How enzyme catalyze a reaction and what is coupling reaction?
An enzyme catalyzes a reaction by speeding it up. A coupling reaction is when the energy needed for the process is supplied by another process.
An enzyme is term used for biological catalysts.It generally works in key-lock mechanism.
A coupling reaction is a term used for the reactions where two hydrocarbon fragments are coupled with the aid of a metal catalyst.
An enzyme is a term used for biological catalysts.
it binds with the substrate with one of the 3 methods:
1.substrate strain theory
2.induced fit theory
3.lock and key theory
by binding with the substrate it lowers down the activation energy and makes the process feasible.
Enzymes are biological catalysts. Catalysts lower the activation energy for reactions. The lower the activation energy for a reaction, the faster the rate. Thus enzymes speed up reactions by lowering activation energy. Many enzymes change shape when substrates bind. This is termed "induced fit", meaning that the precise orientation of the enzyme required for catalytic activity can be induced by the binding of the substrate.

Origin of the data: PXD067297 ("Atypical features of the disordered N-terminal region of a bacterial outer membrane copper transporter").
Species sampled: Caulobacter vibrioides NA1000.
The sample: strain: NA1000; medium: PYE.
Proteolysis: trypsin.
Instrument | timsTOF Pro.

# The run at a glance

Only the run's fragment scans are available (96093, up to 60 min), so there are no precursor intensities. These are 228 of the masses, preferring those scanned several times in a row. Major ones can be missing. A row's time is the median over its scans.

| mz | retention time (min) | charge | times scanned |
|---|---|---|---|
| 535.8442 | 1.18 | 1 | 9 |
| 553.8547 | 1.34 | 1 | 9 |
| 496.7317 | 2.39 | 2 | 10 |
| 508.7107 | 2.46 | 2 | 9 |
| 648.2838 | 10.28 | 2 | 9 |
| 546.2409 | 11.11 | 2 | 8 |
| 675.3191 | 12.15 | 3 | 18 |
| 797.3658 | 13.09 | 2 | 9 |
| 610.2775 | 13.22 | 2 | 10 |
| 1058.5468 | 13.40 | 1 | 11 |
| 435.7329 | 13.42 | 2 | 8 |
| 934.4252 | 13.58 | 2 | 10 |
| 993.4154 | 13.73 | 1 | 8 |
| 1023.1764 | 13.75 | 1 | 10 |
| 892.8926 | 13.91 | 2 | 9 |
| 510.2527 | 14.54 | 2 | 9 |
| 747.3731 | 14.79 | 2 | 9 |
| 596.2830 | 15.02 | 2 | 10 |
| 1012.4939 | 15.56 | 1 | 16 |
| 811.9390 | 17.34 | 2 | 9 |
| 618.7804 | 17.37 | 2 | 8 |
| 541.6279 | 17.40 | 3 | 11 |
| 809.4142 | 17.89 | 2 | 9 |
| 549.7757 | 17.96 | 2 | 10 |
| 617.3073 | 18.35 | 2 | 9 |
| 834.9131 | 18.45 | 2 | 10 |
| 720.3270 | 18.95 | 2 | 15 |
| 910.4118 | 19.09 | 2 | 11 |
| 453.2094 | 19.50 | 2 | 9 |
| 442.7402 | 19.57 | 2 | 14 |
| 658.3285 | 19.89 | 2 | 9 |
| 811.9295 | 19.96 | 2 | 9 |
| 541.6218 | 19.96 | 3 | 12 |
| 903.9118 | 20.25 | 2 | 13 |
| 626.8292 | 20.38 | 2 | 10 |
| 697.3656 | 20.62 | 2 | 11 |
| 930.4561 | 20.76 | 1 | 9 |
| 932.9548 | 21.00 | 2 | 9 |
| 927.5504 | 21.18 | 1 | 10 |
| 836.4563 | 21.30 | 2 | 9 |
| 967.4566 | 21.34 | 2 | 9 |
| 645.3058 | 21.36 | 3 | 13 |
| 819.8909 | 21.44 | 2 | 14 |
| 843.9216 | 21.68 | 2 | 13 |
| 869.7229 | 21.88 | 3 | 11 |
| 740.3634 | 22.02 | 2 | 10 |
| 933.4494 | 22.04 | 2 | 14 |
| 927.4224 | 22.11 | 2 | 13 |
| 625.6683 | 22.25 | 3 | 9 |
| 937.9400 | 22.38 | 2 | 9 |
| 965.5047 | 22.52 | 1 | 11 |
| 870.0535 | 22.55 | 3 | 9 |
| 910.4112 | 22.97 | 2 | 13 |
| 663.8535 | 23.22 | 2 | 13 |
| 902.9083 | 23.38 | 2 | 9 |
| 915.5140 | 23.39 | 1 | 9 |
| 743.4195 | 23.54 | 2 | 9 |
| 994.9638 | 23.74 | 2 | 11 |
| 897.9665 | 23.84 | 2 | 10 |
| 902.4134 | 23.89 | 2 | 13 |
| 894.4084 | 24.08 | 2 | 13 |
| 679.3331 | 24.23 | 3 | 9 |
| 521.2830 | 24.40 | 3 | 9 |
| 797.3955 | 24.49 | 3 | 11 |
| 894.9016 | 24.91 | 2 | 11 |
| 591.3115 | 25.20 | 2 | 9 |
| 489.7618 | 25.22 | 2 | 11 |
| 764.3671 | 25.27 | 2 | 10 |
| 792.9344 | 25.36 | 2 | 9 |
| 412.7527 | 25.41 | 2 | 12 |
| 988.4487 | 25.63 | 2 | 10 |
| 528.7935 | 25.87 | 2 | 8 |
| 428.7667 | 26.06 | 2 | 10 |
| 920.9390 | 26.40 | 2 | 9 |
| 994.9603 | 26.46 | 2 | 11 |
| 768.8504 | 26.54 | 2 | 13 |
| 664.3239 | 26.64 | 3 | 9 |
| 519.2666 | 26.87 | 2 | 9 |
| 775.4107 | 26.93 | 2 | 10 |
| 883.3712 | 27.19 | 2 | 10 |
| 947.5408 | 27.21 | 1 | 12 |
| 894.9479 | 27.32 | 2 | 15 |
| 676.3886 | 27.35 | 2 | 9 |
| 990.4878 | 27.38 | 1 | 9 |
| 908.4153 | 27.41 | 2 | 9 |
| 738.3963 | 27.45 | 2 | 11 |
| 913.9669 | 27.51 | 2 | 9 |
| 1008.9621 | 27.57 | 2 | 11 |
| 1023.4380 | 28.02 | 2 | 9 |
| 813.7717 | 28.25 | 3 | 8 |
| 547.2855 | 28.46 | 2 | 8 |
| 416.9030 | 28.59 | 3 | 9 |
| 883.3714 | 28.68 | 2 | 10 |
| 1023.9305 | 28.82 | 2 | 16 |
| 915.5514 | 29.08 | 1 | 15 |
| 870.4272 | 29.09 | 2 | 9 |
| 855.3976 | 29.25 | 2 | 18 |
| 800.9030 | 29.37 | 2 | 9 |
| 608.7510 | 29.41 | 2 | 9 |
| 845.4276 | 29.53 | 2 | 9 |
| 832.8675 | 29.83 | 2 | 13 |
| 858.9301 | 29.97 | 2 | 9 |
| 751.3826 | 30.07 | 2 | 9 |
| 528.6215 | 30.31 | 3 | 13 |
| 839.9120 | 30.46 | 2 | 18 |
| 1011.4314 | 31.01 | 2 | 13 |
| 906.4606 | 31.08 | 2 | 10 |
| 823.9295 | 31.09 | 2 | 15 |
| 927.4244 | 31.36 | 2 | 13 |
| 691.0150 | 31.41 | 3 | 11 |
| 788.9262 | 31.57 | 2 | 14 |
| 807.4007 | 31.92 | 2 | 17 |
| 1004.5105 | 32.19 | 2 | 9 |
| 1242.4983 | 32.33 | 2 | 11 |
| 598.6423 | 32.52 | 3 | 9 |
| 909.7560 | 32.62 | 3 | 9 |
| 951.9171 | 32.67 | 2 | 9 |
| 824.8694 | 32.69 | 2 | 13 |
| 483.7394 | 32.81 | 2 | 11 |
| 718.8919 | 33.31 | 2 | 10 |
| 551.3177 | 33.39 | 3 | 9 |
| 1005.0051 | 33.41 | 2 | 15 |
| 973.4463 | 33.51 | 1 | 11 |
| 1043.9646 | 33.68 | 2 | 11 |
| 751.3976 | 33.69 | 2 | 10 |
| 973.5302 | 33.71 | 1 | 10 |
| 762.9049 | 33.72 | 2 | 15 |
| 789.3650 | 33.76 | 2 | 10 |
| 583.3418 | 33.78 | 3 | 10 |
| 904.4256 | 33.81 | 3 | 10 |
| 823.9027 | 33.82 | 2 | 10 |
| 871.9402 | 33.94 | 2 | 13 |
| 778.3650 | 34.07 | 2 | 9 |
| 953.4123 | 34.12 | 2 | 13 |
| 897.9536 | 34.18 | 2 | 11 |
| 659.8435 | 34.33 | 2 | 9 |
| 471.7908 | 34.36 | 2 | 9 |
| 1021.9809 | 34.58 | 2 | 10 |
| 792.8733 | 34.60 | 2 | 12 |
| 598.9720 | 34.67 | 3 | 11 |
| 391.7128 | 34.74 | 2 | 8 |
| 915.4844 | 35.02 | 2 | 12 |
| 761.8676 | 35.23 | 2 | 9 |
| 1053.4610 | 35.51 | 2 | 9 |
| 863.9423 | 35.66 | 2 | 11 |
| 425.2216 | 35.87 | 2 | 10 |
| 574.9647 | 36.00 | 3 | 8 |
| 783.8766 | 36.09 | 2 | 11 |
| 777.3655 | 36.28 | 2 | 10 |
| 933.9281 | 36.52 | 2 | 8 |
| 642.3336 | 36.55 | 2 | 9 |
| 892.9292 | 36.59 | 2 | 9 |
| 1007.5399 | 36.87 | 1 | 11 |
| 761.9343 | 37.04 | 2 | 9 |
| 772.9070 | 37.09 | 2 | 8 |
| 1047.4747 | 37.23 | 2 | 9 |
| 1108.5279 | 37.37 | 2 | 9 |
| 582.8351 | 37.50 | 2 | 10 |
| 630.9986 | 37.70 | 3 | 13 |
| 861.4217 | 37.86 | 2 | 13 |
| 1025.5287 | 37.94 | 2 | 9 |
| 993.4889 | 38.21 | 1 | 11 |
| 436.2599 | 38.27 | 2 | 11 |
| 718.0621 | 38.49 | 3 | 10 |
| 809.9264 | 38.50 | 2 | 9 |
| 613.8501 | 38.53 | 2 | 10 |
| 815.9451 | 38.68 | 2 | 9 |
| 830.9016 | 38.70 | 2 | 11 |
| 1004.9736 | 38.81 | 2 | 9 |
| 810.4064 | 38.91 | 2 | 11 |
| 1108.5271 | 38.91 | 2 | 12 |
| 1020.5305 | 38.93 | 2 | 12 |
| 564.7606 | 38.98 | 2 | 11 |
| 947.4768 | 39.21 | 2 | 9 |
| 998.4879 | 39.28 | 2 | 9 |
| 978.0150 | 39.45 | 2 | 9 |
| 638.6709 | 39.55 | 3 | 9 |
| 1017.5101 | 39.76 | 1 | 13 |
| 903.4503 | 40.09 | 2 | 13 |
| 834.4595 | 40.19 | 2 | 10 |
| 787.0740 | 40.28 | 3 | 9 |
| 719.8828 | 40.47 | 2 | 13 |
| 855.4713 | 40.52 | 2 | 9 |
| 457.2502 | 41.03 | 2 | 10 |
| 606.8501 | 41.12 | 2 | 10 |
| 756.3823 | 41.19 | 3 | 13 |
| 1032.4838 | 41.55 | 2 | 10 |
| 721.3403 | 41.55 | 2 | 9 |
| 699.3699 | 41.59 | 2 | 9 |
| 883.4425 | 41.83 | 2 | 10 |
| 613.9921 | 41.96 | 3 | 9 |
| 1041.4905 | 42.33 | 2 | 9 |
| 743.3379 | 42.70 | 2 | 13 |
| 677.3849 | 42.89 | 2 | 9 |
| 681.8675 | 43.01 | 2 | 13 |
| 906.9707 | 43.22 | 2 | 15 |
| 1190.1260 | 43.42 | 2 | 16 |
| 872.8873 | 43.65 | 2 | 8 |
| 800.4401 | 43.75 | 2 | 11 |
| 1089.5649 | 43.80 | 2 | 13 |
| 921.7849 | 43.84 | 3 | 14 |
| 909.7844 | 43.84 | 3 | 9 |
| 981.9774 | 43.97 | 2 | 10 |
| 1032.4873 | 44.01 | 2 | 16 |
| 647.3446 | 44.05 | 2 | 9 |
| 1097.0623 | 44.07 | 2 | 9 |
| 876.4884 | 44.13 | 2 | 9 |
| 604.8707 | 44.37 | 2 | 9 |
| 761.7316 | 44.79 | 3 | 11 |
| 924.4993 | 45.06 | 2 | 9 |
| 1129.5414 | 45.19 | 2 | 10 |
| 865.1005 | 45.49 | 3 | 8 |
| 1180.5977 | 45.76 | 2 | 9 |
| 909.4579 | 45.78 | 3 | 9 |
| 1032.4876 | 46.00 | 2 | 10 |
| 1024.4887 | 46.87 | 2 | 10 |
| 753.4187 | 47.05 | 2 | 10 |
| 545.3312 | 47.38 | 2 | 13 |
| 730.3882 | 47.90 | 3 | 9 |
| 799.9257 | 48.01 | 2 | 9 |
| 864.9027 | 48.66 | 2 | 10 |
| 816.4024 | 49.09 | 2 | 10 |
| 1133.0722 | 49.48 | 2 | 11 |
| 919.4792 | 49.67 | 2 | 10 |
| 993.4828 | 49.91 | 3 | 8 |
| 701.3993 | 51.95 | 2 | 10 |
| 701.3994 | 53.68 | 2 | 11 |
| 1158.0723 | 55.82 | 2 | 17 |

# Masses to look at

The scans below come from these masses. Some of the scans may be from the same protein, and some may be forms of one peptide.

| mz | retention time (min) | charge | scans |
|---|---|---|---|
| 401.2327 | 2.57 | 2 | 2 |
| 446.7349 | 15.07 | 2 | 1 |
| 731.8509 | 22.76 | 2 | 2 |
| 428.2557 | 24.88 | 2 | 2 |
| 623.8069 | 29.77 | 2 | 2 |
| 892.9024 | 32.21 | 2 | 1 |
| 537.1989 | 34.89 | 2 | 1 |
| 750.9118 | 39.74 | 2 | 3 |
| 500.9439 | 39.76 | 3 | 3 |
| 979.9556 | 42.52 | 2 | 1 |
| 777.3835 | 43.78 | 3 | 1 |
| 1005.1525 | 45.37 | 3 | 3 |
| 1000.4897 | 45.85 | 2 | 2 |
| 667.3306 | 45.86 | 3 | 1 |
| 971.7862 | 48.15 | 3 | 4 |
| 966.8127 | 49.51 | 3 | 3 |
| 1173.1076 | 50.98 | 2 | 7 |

Enzymes have active sites. The enzyme active site is the location on the enzyme surface where substrates bind, and where the chemical reaction catalyzed by the enzyme occurs. There is a precise substrate interaction that occurs at the active site stabilized by numerous weak interactions (hydrogen bonds, electrostatic interactions, hydrophobic contacts, and van der Waals forces).
Enzymes form complexes with their substrates. The binding of a substrate to an enzyme active site is termed the "enzyme-substrate complex." A generic equation for complex formation is as follows:
Enzymes do not:
Change the equilibrium constant for a reaction. Keq depends only on the difference in energy level between reactants and products.
Change ΔG for a reaction. As shown in the graphs above, enzymes only lower activation energy, but do not change the difference in energy levels between reactants and products.
Convert a nonspontaneous reaction into a spontaneous reaction.